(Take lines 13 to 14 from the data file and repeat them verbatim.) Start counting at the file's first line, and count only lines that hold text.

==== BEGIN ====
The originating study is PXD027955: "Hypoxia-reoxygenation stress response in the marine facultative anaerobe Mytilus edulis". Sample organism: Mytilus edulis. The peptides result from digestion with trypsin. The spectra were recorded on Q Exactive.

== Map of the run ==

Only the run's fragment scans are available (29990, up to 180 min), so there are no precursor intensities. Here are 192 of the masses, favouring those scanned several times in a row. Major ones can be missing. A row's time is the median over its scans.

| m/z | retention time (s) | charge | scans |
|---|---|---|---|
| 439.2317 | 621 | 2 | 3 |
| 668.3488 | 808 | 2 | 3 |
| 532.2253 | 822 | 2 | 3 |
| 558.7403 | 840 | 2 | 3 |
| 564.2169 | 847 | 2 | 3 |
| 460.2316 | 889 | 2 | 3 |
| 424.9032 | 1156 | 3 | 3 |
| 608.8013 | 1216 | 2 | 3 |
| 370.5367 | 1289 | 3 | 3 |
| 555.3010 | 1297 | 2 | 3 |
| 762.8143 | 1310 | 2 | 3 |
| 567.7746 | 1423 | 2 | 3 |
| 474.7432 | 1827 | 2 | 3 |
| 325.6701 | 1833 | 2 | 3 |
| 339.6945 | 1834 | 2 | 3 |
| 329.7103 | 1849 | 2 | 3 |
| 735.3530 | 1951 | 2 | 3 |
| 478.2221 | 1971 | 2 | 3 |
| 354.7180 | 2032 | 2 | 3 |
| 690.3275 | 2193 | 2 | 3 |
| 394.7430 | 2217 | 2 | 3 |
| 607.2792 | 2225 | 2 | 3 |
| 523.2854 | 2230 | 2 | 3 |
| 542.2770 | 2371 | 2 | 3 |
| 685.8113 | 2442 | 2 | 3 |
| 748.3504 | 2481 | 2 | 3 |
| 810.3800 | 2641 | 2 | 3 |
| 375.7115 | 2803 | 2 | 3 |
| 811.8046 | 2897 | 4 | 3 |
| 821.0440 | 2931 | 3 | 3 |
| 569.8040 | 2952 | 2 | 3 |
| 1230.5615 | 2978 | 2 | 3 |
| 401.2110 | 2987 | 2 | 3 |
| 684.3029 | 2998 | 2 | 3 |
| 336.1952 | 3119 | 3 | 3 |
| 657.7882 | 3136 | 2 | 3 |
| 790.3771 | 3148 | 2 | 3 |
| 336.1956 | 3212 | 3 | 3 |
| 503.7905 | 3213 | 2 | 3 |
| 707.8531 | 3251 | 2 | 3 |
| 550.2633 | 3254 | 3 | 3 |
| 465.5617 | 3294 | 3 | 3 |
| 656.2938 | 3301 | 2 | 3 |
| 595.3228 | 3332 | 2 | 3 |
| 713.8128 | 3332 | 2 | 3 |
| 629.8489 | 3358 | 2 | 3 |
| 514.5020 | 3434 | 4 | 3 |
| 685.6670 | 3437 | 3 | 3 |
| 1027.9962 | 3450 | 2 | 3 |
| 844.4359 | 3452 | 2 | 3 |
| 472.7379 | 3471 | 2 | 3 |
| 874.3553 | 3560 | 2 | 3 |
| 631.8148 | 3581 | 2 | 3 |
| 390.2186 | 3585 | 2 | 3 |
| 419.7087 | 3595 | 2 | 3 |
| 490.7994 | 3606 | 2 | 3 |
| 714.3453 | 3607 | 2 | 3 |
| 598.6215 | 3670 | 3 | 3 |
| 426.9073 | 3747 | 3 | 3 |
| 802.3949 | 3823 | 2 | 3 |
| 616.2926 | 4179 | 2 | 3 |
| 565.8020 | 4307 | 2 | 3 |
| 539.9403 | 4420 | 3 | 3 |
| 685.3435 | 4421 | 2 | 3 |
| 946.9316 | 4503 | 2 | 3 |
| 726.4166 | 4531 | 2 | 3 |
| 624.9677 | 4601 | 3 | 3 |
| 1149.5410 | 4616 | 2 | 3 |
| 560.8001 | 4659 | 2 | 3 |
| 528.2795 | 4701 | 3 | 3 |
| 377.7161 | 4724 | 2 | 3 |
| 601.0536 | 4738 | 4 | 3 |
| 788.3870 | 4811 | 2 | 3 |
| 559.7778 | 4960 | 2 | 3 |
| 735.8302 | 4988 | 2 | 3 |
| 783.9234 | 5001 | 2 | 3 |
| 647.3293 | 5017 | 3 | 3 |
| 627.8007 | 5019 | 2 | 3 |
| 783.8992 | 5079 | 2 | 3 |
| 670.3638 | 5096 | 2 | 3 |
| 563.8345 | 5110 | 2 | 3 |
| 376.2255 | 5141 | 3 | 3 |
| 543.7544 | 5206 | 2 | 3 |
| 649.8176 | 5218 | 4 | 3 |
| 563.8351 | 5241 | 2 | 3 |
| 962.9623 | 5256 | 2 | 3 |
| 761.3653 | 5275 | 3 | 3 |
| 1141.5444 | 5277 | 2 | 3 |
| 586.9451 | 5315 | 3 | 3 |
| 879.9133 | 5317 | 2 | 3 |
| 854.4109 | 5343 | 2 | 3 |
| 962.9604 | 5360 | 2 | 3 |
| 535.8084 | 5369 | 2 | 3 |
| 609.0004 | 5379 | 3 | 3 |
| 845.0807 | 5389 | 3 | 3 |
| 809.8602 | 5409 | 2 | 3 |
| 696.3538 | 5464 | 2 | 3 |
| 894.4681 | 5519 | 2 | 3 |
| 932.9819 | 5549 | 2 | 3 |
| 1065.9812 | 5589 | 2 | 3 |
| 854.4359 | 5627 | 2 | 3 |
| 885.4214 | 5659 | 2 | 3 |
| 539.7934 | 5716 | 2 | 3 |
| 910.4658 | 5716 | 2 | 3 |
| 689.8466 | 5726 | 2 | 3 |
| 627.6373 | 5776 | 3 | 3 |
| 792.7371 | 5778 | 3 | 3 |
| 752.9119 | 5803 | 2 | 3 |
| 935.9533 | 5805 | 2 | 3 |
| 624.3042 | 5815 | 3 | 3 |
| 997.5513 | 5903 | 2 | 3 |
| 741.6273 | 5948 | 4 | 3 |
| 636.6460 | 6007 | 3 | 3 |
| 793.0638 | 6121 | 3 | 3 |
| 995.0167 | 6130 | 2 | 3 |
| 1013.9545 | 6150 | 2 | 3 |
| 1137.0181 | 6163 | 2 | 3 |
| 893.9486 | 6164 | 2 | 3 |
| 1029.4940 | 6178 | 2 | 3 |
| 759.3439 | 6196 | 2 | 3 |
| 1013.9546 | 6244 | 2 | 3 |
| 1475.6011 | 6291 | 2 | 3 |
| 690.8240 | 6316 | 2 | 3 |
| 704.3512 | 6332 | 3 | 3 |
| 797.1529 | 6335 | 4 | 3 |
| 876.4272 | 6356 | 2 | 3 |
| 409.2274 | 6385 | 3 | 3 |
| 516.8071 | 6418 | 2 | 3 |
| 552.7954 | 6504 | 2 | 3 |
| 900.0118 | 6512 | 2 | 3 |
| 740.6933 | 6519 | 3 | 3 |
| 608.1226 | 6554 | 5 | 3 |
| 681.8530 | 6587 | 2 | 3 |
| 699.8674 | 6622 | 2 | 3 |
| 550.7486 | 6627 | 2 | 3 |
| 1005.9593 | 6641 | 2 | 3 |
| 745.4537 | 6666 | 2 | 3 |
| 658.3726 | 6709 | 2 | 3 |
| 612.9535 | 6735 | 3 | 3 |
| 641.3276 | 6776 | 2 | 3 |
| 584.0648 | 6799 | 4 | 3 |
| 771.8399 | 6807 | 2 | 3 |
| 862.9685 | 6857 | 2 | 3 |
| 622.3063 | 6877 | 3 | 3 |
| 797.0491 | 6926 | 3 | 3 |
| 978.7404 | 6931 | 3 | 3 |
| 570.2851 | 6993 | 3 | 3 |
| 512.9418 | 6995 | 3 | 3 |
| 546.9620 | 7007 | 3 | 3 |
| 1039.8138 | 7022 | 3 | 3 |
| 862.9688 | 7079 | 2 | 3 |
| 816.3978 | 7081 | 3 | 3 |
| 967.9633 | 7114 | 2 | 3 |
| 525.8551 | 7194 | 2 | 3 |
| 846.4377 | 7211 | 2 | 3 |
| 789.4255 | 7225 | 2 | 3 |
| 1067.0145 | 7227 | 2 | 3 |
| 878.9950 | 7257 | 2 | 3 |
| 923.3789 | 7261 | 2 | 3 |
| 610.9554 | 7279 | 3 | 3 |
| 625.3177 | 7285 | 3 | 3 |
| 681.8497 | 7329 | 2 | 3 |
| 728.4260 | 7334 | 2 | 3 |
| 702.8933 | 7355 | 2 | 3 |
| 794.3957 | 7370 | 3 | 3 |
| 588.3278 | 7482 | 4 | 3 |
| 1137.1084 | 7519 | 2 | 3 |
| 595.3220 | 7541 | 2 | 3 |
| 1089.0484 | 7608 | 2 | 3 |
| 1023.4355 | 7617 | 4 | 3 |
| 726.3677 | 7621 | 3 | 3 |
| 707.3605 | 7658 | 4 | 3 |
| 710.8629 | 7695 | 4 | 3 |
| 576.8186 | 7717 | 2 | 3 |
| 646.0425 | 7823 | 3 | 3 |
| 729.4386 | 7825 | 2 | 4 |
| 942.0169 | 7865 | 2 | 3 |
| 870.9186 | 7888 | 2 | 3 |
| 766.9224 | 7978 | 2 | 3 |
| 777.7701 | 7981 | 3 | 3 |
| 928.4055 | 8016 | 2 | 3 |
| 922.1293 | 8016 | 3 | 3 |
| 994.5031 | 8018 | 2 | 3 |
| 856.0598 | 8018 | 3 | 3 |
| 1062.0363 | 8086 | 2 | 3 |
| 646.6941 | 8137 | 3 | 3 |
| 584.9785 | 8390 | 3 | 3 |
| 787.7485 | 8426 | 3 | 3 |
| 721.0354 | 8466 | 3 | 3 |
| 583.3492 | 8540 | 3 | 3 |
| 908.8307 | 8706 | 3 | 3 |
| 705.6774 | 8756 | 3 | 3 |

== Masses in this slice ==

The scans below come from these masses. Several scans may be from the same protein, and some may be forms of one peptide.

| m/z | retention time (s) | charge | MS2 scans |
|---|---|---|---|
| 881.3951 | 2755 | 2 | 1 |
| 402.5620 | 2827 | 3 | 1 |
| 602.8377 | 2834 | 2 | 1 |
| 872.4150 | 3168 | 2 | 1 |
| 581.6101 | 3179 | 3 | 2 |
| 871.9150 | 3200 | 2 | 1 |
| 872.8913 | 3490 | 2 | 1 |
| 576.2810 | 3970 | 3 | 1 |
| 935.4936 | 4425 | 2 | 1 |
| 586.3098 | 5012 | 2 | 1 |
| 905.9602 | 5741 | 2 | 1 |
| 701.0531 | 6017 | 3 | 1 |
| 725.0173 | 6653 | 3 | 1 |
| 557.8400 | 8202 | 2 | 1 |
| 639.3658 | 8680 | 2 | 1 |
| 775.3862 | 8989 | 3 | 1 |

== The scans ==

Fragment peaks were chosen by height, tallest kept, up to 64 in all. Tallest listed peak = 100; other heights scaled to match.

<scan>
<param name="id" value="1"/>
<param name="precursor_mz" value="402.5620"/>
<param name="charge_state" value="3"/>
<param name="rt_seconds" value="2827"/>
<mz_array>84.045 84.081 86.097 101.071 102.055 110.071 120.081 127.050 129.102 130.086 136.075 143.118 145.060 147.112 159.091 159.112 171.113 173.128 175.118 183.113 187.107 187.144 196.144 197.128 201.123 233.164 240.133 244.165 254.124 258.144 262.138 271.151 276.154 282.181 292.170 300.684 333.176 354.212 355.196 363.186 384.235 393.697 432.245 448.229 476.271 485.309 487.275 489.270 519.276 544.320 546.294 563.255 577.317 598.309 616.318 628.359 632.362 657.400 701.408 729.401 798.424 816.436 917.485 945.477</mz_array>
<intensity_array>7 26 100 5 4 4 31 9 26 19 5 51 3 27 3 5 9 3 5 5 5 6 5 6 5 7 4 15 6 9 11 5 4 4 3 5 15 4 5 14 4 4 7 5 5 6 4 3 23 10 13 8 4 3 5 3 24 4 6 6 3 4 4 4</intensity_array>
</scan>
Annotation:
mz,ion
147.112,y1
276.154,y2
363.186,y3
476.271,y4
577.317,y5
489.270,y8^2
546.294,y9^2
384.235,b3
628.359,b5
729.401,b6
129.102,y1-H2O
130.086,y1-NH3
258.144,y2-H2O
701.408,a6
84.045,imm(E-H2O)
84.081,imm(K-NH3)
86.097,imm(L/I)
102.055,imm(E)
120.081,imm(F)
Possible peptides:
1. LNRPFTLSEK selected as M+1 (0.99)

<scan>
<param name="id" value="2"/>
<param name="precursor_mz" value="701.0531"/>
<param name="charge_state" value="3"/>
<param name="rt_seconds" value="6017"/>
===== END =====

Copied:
| 608.8013 | 1216 | 2 | 3 |
| 370.5367 | 1289 | 3 | 3 |